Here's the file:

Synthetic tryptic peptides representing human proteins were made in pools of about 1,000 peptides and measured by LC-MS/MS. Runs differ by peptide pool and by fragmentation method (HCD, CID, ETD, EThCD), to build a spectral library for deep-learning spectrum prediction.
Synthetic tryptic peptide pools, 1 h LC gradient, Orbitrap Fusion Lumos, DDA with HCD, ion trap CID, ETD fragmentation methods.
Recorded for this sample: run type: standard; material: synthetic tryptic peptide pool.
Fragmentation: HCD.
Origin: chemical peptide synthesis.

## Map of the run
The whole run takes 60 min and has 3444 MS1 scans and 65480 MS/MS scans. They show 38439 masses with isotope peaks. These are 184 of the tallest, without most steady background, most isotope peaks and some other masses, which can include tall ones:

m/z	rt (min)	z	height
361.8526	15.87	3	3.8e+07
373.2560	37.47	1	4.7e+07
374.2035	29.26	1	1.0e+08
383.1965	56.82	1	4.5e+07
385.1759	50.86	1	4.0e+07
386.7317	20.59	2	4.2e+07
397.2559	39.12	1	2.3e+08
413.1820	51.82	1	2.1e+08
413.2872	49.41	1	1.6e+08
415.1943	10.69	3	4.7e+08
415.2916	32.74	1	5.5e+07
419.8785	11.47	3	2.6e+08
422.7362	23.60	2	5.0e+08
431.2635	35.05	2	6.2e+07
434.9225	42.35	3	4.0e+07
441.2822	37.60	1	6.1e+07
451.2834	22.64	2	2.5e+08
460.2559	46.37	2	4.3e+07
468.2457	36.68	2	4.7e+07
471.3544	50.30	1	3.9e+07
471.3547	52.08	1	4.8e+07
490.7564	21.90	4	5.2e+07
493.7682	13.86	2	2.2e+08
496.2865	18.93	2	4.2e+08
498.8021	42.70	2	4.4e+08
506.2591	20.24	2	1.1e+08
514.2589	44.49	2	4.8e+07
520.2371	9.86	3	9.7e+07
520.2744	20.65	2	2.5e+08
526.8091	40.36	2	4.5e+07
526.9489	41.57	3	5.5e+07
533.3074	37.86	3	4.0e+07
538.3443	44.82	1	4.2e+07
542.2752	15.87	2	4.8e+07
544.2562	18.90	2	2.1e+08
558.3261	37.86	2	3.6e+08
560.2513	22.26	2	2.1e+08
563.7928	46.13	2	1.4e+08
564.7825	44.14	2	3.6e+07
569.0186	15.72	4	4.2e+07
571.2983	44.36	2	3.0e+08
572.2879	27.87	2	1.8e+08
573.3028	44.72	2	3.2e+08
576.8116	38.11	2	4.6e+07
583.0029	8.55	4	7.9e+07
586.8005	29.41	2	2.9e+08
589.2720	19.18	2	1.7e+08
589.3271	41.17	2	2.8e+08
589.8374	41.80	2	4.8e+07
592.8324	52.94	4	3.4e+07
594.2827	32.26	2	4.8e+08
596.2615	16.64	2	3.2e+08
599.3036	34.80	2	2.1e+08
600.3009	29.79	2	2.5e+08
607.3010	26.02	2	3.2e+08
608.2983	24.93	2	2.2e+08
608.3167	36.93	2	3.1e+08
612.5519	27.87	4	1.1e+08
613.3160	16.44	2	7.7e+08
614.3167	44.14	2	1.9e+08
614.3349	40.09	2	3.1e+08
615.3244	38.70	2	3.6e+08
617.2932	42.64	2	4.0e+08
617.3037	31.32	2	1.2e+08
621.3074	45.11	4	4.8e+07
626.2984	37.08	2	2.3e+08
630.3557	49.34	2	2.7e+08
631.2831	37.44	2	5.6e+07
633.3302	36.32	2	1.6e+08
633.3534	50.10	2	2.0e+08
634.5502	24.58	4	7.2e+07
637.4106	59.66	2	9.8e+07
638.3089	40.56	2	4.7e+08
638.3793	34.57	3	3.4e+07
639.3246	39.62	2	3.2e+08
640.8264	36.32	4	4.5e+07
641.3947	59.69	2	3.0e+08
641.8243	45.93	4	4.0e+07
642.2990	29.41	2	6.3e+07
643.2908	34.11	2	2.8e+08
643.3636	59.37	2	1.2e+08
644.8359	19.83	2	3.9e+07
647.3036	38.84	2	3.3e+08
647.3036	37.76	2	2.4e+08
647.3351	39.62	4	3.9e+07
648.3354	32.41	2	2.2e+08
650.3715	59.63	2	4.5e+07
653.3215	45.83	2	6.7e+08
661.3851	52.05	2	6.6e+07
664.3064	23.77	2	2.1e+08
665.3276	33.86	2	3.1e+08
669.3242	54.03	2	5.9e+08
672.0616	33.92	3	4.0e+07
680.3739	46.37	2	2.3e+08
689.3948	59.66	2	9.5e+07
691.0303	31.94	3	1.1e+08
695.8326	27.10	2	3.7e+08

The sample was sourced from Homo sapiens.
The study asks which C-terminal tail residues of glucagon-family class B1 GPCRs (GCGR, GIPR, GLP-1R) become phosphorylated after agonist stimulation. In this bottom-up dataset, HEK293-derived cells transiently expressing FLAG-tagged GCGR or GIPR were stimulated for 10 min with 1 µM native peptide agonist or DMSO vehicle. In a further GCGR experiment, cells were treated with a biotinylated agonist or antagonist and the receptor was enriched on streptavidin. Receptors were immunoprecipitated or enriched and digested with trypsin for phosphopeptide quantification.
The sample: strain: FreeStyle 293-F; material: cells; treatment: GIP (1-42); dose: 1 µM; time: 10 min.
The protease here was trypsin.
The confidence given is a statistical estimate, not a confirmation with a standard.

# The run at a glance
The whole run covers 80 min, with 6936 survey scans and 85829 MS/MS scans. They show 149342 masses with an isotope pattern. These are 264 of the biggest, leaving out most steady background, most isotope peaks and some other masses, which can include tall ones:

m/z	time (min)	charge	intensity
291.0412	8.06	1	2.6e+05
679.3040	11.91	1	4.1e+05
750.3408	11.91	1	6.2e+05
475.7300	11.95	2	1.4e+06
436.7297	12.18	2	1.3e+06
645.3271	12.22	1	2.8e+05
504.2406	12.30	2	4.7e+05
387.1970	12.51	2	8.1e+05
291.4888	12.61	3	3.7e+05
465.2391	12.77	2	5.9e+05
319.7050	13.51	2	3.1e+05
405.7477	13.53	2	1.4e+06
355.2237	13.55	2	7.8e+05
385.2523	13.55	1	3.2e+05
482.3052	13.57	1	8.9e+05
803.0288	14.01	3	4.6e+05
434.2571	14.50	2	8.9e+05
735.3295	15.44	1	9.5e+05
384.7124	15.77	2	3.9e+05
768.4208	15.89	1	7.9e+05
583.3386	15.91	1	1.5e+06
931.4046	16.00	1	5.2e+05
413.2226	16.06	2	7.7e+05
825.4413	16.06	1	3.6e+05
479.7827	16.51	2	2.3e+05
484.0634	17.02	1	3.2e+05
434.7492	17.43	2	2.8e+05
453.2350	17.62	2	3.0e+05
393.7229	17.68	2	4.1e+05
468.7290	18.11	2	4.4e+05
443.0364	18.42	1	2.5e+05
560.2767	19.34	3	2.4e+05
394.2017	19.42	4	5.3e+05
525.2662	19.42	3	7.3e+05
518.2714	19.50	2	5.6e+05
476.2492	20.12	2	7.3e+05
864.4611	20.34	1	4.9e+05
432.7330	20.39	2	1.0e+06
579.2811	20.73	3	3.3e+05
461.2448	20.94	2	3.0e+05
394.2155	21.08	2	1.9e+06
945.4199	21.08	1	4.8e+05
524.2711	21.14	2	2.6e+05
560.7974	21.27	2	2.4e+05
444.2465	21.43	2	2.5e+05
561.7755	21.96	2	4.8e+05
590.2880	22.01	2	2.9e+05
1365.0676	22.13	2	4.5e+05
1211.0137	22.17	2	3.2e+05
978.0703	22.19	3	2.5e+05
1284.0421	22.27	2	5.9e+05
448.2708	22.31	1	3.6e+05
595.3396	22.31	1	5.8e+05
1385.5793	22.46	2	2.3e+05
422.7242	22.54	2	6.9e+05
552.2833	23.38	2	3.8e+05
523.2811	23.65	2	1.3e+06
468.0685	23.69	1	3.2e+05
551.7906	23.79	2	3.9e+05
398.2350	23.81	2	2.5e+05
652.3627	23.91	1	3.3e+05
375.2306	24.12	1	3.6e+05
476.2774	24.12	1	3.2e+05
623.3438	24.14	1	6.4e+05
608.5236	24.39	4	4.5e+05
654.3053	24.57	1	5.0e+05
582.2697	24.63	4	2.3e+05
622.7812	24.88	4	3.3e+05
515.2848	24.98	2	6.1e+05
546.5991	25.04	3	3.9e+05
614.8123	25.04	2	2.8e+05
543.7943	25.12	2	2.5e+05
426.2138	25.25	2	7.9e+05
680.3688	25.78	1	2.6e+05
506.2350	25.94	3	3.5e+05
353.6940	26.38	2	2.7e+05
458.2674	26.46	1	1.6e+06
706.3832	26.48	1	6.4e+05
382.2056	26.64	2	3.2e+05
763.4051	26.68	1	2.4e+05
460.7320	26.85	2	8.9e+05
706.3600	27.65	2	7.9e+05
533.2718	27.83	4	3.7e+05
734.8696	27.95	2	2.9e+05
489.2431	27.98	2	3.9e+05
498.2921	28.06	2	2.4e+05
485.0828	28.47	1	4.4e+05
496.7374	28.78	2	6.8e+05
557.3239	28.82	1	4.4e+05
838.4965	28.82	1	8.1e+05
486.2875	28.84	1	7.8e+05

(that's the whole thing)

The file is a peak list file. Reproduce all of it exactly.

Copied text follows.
Synthetic tryptic peptides representing human proteins were made in pools of about 1,000 peptides and measured by LC-MS/MS. Runs differ by peptide pool and by fragmentation method (HCD, CID, ETD, EThCD), to build a spectral library for deep-learning spectrum prediction.
Synthetic tryptic peptide pools, 1 h LC gradient, Orbitrap Fusion Lumos, DDA with HCD, ion trap CID, ETD fragmentation methods.
Recorded for this sample: run type: standard; material: synthetic tryptic peptide pool.
Fragmentation: HCD.
Origin: chemical peptide synthesis.

## Map of the run
The whole run takes 60 min and has 3444 MS1 scans and 65480 MS/MS scans. They show 38439 masses with isotope peaks. These are 184 of the tallest, without most steady background, most isotope peaks and some other masses, which can include tall ones:

m/z	rt (min)	z	height
361.8526	15.87	3	3.8e+07
373.2560	37.47	1	4.7e+07
374.2035	29.26	1	1.0e+08
383.1965	56.82	1	4.5e+07
385.1759	50.86	1	4.0e+07
386.7317	20.59	2	4.2e+07
397.2559	39.12	1	2.3e+08
413.1820	51.82	1	2.1e+08
413.2872	49.41	1	1.6e+08
415.1943	10.69	3	4.7e+08
415.2916	32.74	1	5.5e+07
419.8785	11.47	3	2.6e+08
422.7362	23.60	2	5.0e+08
431.2635	35.05	2	6.2e+07
434.9225	42.35	3	4.0e+07
441.2822	37.60	1	6.1e+07
451.2834	22.64	2	2.5e+08
460.2559	46.37	2	4.3e+07
468.2457	36.68	2	4.7e+07
471.3544	50.30	1	3.9e+07
471.3547	52.08	1	4.8e+07
490.7564	21.90	4	5.2e+07
493.7682	13.86	2	2.2e+08
496.2865	18.93	2	4.2e+08
498.8021	42.70	2	4.4e+08
506.2591	20.24	2	1.1e+08
514.2589	44.49	2	4.8e+07
520.2371	9.86	3	9.7e+07
520.2744	20.65	2	2.5e+08
526.8091	40.36	2	4.5e+07
526.9489	41.57	3	5.5e+07
533.3074	37.86	3	4.0e+07
538.3443	44.82	1	4.2e+07
542.2752	15.87	2	4.8e+07
544.2562	18.90	2	2.1e+08
558.3261	37.86	2	3.6e+08
560.2513	22.26	2	2.1e+08
563.7928	46.13	2	1.4e+08
564.7825	44.14	2	3.6e+07
569.0186	15.72	4	4.2e+07
571.2983	44.36	2	3.0e+08
572.2879	27.87	2	1.8e+08
573.3028	44.72	2	3.2e+08
576.8116	38.11	2	4.6e+07
583.0029	8.55	4	7.9e+07
586.8005	29.41	2	2.9e+08
589.2720	19.18	2	1.7e+08
589.3271	41.17	2	2.8e+08
589.8374	41.80	2	4.8e+07
592.8324	52.94	4	3.4e+07
594.2827	32.26	2	4.8e+08
596.2615	16.64	2	3.2e+08
599.3036	34.80	2	2.1e+08
600.3009	29.79	2	2.5e+08
607.3010	26.02	2	3.2e+08
608.2983	24.93	2	2.2e+08
608.3167	36.93	2	3.1e+08
612.5519	27.87	4	1.1e+08
613.3160	16.44	2	7.7e+08
614.3167	44.14	2	1.9e+08
614.3349	40.09	2	3.1e+08
615.3244	38.70	2	3.6e+08
617.2932	42.64	2	4.0e+08
617.3037	31.32	2	1.2e+08
621.3074	45.11	4	4.8e+07
626.2984	37.08	2	2.3e+08
630.3557	49.34	2	2.7e+08
631.2831	37.44	2	5.6e+07
633.3302	36.32	2	1.6e+08
633.3534	50.10	2	2.0e+08
634.5502	24.58	4	7.2e+07
637.4106	59.66	2	9.8e+07
638.3089	40.56	2	4.7e+08
638.3793	34.57	3	3.4e+07
639.3246	39.62	2	3.2e+08
640.8264	36.32	4	4.5e+07
641.3947	59.69	2	3.0e+08
641.8243	45.93	4	4.0e+07
642.2990	29.41	2	6.3e+07
643.2908	34.11	2	2.8e+08
643.3636	59.37	2	1.2e+08
644.8359	19.83	2	3.9e+07
647.3036	38.84	2	3.3e+08
647.3036	37.76	2	2.4e+08
647.3351	39.62	4	3.9e+07
648.3354	32.41	2	2.2e+08
650.3715	59.63	2	4.5e+07
653.3215	45.83	2	6.7e+08
661.3851	52.05	2	6.6e+07
664.3064	23.77	2	2.1e+08
665.3276	33.86	2	3.1e+08
669.3242	54.03	2	5.9e+08
672.0616	33.92	3	4.0e+07
680.3739	46.37	2	2.3e+08
689.3948	59.66	2	9.5e+07
691.0303	31.94	3	1.1e+08
695.8326	27.10	2	3.7e+08

The sample was sourced from Homo sapiens.
The study asks which C-terminal tail residues of glucagon-family class B1 GPCRs (GCGR, GIPR, GLP-1R) become phosphorylated after agonist stimulation. In this bottom-up dataset, HEK293-derived cells transiently expressing FLAG-tagged GCGR or GIPR were stimulated for 10 min with 1 µM native peptide agonist or DMSO vehicle. In a further GCGR experiment, cells were treated with a biotinylated agonist or antagonist and the receptor was enriched on streptavidin. Receptors were immunoprecipitated or enriched and digested with trypsin for phosphopeptide quantification.
The sample: strain: FreeStyle 293-F; material: cells; treatment: GIP (1-42); dose: 1 µM; time: 10 min.
The protease here was trypsin.
The confidence given is a statistical estimate, not a confirmation with a standard.

# The run at a glance
The whole run covers 80 min, with 6936 survey scans and 85829 MS/MS scans. They show 149342 masses with an isotope pattern. These are 264 of the biggest, leaving out most steady background, most isotope peaks and some other masses, which can include tall ones:

m/z	time (min)	charge	intensity
291.0412	8.06	1	2.6e+05
679.3040	11.91	1	4.1e+05
750.3408	11.91	1	6.2e+05
475.7300	11.95	2	1.4e+06
436.7297	12.18	2	1.3e+06
645.3271	12.22	1	2.8e+05
504.2406	12.30	2	4.7e+05
387.1970	12.51	2	8.1e+05
291.4888	12.61	3	3.7e+05
465.2391	12.77	2	5.9e+05
319.7050	13.51	2	3.1e+05
405.7477	13.53	2	1.4e+06
355.2237	13.55	2	7.8e+05
385.2523	13.55	1	3.2e+05
482.3052	13.57	1	8.9e+05
803.0288	14.01	3	4.6e+05
434.2571	14.50	2	8.9e+05
735.3295	15.44	1	9.5e+05
384.7124	15.77	2	3.9e+05
768.4208	15.89	1	7.9e+05
583.3386	15.91	1	1.5e+06
931.4046	16.00	1	5.2e+05
413.2226	16.06	2	7.7e+05
825.4413	16.06	1	3.6e+05
479.7827	16.51	2	2.3e+05
484.0634	17.02	1	3.2e+05
434.7492	17.43	2	2.8e+05
453.2350	17.62	2	3.0e+05
393.7229	17.68	2	4.1e+05
468.7290	18.11	2	4.4e+05
443.0364	18.42	1	2.5e+05
560.2767	19.34	3	2.4e+05
394.2017	19.42	4	5.3e+05
525.2662	19.42	3	7.3e+05
518.2714	19.50	2	5.6e+05
476.2492	20.12	2	7.3e+05
864.4611	20.34	1	4.9e+05
432.7330	20.39	2	1.0e+06
579.2811	20.73	3	3.3e+05
461.2448	20.94	2	3.0e+05
394.2155	21.08	2	1.9e+06
945.4199	21.08	1	4.8e+05
524.2711	21.14	2	2.6e+05
560.7974	21.27	2	2.4e+05
444.2465	21.43	2	2.5e+05
561.7755	21.96	2	4.8e+05
590.2880	22.01	2	2.9e+05
1365.0676	22.13	2	4.5e+05
1211.0137	22.17	2	3.2e+05
978.0703	22.19	3	2.5e+05
1284.0421	22.27	2	5.9e+05
448.2708	22.31	1	3.6e+05
595.3396	22.31	1	5.8e+05
1385.5793	22.46	2	2.3e+05
422.7242	22.54	2	6.9e+05
552.2833	23.38	2	3.8e+05
523.2811	23.65	2	1.3e+06
468.0685	23.69	1	3.2e+05
551.7906	23.79	2	3.9e+05
398.2350	23.81	2	2.5e+05
652.3627	23.91	1	3.3e+05
375.2306	24.12	1	3.6e+05
476.2774	24.12	1	3.2e+05
623.3438	24.14	1	6.4e+05
608.5236	24.39	4	4.5e+05
654.3053	24.57	1	5.0e+05
582.2697	24.63	4	2.3e+05
622.7812	24.88	4	3.3e+05
515.2848	24.98	2	6.1e+05
546.5991	25.04	3	3.9e+05
614.8123	25.04	2	2.8e+05
543.7943	25.12	2	2.5e+05
426.2138	25.25	2	7.9e+05
680.3688	25.78	1	2.6e+05
506.2350	25.94	3	3.5e+05
353.6940	26.38	2	2.7e+05
458.2674	26.46	1	1.6e+06
706.3832	26.48	1	6.4e+05
382.2056	26.64	2	3.2e+05
763.4051	26.68	1	2.4e+05
460.7320	26.85	2	8.9e+05
706.3600	27.65	2	7.9e+05
533.2718	27.83	4	3.7e+05
734.8696	27.95	2	2.9e+05
489.2431	27.98	2	3.9e+05
498.2921	28.06	2	2.4e+05
485.0828	28.47	1	4.4e+05
496.7374	28.78	2	6.8e+05
557.3239	28.82	1	4.4e+05
838.4965	28.82	1	8.1e+05
486.2875	28.84	1	7.8e+05